The Adafruit Trinket is used to control power. Pin 0 on the Trinket is connected to GPIO 15 (not physical 15) on the Raspberry Pi, and pin 2 on the Trinket is connected to the EN pin on the PowerBoost. Along with that, a power button is wired between BAT and EN on the PowerBoost. When this button is pressed and held for about 5 seconds (the time it takes for the Trinket to start), everything is powered on. When released, the Trinket holds pin 2 HIGH (connected to EN pin on the PowerBoost), keeping power going to the system.
The power button only works as an ON switch, as I was not sure how to make a circuit that would let it act as both on and off. The Pi can still easily be shut down from the software though!
When the Pi starts, pin 15 is set to HIGH (Controller.py) to notify the Trinket that it is on. When the Pi is powered off in any way, pin 15 goes LOW, causing the Trinket to hold power for ~20 seconds, then turning off power completely.
I am sorry to say that I made some changes to this that are now buried in an enclosure, and I am not sure what I did as this project was made a while ago. This layout should work, but please test it before cramming it in an inaccessible place!
The PowerBoost's BAT pin is connected to the ADC to read battery level. A 6.8k resistor connects the BAT pin to the ADC channel, and another 10k resistor connects the BAT pin to GND. This allows the ADC to get battery output voltage, and approximate the battery level. When charging, the battery output will be 5v, so there isn't any way to know battery level while it is charging with this setup.
If you would like, you can connect VBUS on the PowerBoost in the same way as BAT; this allows you to know if the battery is charging.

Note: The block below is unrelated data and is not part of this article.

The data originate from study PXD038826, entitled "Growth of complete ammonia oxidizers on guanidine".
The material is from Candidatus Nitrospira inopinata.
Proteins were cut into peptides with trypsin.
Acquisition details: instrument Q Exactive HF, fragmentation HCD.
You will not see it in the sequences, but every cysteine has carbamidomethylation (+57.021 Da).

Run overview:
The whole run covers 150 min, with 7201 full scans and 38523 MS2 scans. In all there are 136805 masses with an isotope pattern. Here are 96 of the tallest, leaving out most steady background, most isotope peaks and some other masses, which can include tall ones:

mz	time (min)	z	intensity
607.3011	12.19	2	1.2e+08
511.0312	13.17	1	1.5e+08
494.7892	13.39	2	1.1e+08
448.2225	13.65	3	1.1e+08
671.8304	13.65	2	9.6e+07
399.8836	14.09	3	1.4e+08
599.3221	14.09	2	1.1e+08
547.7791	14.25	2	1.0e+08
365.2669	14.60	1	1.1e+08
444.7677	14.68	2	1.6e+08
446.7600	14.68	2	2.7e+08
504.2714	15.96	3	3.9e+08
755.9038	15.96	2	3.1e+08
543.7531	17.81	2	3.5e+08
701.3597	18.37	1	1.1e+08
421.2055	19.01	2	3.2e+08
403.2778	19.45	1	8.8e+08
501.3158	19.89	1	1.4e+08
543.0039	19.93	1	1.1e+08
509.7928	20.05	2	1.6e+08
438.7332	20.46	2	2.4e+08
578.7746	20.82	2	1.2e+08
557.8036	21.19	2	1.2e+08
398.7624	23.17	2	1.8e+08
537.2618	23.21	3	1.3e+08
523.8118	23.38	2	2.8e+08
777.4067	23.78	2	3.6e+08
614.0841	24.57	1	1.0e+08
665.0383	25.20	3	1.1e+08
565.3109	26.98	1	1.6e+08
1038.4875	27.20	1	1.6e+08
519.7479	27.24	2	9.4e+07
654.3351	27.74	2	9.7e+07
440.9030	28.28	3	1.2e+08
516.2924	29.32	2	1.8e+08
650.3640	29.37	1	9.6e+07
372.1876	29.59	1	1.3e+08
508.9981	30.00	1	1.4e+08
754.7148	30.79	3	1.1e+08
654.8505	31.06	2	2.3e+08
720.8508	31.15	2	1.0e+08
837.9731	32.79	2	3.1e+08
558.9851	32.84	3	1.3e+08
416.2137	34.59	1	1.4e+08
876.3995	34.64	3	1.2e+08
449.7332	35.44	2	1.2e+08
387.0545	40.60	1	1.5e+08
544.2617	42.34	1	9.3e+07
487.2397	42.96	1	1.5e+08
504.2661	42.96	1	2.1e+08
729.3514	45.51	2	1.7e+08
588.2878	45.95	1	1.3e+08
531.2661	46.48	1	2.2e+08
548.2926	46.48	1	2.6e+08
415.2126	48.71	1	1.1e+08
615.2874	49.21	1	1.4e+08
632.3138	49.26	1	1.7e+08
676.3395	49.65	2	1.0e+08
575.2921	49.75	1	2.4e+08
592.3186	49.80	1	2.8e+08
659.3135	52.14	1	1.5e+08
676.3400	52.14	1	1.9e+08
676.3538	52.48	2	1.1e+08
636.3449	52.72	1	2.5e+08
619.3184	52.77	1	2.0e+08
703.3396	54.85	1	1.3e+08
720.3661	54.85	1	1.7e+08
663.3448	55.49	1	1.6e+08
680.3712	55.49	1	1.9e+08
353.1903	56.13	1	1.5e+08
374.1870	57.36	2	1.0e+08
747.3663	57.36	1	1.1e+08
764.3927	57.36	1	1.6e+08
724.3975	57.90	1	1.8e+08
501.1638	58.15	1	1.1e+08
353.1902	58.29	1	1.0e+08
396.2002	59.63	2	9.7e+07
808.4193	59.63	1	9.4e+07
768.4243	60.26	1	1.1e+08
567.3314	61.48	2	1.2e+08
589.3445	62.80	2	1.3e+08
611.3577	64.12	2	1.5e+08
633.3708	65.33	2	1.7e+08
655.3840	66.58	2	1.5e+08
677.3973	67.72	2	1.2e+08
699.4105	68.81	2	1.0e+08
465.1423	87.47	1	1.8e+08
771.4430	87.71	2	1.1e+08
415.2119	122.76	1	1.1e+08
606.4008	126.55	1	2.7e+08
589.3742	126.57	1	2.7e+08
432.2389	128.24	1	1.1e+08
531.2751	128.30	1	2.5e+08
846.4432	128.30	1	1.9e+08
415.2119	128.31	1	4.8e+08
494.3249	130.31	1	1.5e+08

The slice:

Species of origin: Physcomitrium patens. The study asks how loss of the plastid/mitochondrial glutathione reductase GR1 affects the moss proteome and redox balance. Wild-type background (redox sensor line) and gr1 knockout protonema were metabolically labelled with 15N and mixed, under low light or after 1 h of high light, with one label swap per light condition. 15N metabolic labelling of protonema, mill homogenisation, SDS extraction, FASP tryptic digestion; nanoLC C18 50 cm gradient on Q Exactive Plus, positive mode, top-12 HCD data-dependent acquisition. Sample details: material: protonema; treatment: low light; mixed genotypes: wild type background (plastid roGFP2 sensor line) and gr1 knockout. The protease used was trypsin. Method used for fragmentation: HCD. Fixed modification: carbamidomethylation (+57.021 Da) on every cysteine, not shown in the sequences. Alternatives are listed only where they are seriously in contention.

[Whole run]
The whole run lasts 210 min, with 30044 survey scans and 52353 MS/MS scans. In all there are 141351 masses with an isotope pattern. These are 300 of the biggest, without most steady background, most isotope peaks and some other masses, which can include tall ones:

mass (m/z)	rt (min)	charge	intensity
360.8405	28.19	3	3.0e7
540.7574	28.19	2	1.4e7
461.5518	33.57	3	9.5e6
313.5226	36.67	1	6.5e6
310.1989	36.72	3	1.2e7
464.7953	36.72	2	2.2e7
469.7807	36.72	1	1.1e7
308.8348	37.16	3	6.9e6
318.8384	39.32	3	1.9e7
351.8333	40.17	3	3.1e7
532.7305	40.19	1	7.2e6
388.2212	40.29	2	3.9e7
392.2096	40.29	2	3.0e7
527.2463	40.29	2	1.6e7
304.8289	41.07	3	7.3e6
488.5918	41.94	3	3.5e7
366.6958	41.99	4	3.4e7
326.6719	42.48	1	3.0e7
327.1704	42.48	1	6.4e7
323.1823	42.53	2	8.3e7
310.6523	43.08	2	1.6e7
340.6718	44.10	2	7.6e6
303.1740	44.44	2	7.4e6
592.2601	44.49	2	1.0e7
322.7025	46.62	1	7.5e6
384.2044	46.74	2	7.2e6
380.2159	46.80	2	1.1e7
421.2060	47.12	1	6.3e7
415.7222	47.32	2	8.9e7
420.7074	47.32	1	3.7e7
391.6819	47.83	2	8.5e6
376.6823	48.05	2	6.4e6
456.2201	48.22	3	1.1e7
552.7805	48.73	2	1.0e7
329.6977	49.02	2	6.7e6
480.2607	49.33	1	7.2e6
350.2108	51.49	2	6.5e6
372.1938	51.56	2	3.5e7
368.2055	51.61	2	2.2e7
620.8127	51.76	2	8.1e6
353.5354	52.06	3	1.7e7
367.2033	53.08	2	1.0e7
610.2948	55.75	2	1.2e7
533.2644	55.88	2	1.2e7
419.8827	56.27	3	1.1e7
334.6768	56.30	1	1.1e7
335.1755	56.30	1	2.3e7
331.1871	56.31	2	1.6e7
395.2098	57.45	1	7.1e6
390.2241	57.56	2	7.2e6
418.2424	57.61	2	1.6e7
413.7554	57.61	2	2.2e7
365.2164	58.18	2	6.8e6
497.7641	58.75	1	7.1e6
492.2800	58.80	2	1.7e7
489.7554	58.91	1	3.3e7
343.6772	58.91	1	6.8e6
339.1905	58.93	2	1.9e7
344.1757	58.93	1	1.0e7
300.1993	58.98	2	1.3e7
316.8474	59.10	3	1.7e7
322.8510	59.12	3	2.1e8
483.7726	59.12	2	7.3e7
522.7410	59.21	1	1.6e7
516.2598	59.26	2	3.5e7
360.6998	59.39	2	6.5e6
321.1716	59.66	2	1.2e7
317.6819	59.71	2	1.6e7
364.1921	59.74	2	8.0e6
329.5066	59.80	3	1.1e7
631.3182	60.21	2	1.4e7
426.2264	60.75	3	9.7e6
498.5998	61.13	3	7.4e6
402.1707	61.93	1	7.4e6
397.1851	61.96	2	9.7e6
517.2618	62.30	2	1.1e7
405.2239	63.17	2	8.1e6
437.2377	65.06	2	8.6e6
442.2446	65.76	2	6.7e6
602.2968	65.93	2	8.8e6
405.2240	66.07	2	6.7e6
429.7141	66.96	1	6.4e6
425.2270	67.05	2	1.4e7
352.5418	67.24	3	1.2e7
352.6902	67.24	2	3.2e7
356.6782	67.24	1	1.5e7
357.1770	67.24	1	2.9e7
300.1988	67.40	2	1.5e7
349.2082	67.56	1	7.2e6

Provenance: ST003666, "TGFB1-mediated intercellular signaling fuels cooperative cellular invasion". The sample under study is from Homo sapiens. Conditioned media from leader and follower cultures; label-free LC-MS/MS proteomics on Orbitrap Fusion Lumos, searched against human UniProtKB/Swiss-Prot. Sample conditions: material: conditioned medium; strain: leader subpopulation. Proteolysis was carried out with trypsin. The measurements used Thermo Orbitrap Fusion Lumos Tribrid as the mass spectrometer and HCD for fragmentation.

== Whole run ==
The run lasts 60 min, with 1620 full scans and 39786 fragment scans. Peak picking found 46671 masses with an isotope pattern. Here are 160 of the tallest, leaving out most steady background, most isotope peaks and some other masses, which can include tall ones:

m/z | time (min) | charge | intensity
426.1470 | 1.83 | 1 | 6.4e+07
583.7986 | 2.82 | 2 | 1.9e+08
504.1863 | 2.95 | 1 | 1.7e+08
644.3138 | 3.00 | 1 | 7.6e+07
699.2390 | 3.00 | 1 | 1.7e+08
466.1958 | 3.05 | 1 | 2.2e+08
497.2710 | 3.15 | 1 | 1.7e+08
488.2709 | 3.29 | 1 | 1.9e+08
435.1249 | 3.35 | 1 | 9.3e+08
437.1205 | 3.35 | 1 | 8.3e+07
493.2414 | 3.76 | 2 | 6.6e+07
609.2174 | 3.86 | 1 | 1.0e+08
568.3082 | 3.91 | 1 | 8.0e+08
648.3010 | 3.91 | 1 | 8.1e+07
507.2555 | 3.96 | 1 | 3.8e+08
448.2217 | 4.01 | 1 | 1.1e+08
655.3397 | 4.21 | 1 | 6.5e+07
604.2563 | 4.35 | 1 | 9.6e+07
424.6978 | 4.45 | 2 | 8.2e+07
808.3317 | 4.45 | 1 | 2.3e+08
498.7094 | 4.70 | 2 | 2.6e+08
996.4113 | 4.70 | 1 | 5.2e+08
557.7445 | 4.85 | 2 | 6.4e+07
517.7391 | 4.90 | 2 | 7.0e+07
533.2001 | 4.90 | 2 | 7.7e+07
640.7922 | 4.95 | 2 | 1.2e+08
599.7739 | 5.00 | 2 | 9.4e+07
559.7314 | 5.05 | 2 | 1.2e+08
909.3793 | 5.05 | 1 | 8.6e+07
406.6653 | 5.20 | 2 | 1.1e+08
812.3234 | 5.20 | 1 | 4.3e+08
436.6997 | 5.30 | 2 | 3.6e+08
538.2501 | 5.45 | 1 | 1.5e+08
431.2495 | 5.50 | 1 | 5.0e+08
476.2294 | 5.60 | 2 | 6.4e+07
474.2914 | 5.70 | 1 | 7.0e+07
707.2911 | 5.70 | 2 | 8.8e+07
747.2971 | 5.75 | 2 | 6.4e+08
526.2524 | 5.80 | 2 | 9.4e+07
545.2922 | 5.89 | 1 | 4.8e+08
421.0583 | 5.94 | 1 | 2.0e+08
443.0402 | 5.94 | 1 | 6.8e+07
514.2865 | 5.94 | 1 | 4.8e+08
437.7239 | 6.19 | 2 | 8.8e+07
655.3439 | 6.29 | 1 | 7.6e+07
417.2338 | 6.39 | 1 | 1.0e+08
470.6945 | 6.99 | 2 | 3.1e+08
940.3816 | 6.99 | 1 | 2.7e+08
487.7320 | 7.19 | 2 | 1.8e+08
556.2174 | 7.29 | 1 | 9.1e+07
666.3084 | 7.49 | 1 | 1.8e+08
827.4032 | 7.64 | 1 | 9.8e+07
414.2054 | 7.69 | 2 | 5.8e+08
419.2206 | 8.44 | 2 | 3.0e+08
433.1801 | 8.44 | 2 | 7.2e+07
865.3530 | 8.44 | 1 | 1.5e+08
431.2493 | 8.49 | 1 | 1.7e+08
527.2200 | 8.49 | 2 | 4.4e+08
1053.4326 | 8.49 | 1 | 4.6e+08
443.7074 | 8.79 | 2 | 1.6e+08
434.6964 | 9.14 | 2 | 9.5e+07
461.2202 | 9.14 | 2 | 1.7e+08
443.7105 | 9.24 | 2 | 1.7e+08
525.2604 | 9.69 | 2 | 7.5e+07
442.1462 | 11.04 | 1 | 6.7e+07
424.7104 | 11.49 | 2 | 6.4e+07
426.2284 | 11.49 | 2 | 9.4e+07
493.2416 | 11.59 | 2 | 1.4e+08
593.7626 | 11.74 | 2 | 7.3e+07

The four indicator LEDs allow you to see things such as battery level, volume or display brightness. The code is only set up for battery level at the moment.
Each 3mm LED is connected from a GPIO pin, through a 100ohm resistor, and back to ground. My LEDs are green, make sure to choose the appropriate resistors for other colored LEDs, as they have different power requirements!
Thats it for wiring! After you have tested your wiring on a breadboard, you can start making a more permanent circuit.
Step 3: Set Up the Software
For loading RetroPie onto the SD card, you will need an application such as Etcher.io (recommended) or Win32DiskImager, and the RetroPie operating system from the link at the beginning.
To use Etcher, first insert your micro SD card into your computer. Open Etcher, and click "Select Image". Navigate to the folder where you downloaded RetroPie, select it, and click "Open". Next, click "Select Drive", and select your SD card from the list. Make sure you select the correct SD card, as it will erase it! Click "Flash" and wait it to finish. It will automatically eject the SD card once done, so it is safe to remove if from your computer.
If you don't have a Raspberry Pi 3, you will need a WiFi dongle. A game controller is helpful at this step, but only a keyboard is required. Insert your SD card into your Raspberry Pi, connect it to a monitor (the touchscreen works well) and connect power. Once RetroPie boots, you will need to setup the controls. Select your controller/keyboard and follow the instructions. Once done, navigate to WiFi settings in the RetroPie menu and setup your WiFi.
You will also need to enable SSH. Go back to the RetroPie menu and select raspi-config from the list (I believe that is where it is at). Under interfaces, select SSH. It will ask if you would like to enable SSH. Select Yes.
You may have to reboot your Pi now. Once it is rebooted, go back to the RetroPie menu. I believe there is a IP address or Hostname option that will tell you the Raspberry Pi's IP address. Copy this down or just leave it at that menu.
On your computer, you will need to SSH into your Raspberry Pi. If your on Windows, you will need to download an application such as Putty. On Mac and Linux, you can simply open a terminal at type
$ ssh pi@<hostname>
replacing <hostname> with the IP address you got on the Raspberry Pi.
$ nano /home/pi/Controller.py
and paste the contents of the the Controller.py file from Github into it.
You will need to change the pin numbers to match those in your hardware.
Hit CTRL-X or CMD-X and then Y to save the file. Next, enter
$ sudo nano /etc/rc.local
then enter this line into the file:
sudo python3 /home/pi/Controller.py &
then CTRL-X/CMD-X and Y to save.
Next you can reset your controller configuration, so that you can use your buttons/joysticks instead of a USB game controller.
$ sudo ~/RetroPie-Setup/retropie_setup.sh
and go to Emulation Station configuration via
Manage Packages -> Core Packages -> emulationstation -> Configuration orConfiguration / Tools -> emulationstation and choose the option to Clear/Reset Emulation Station input configuration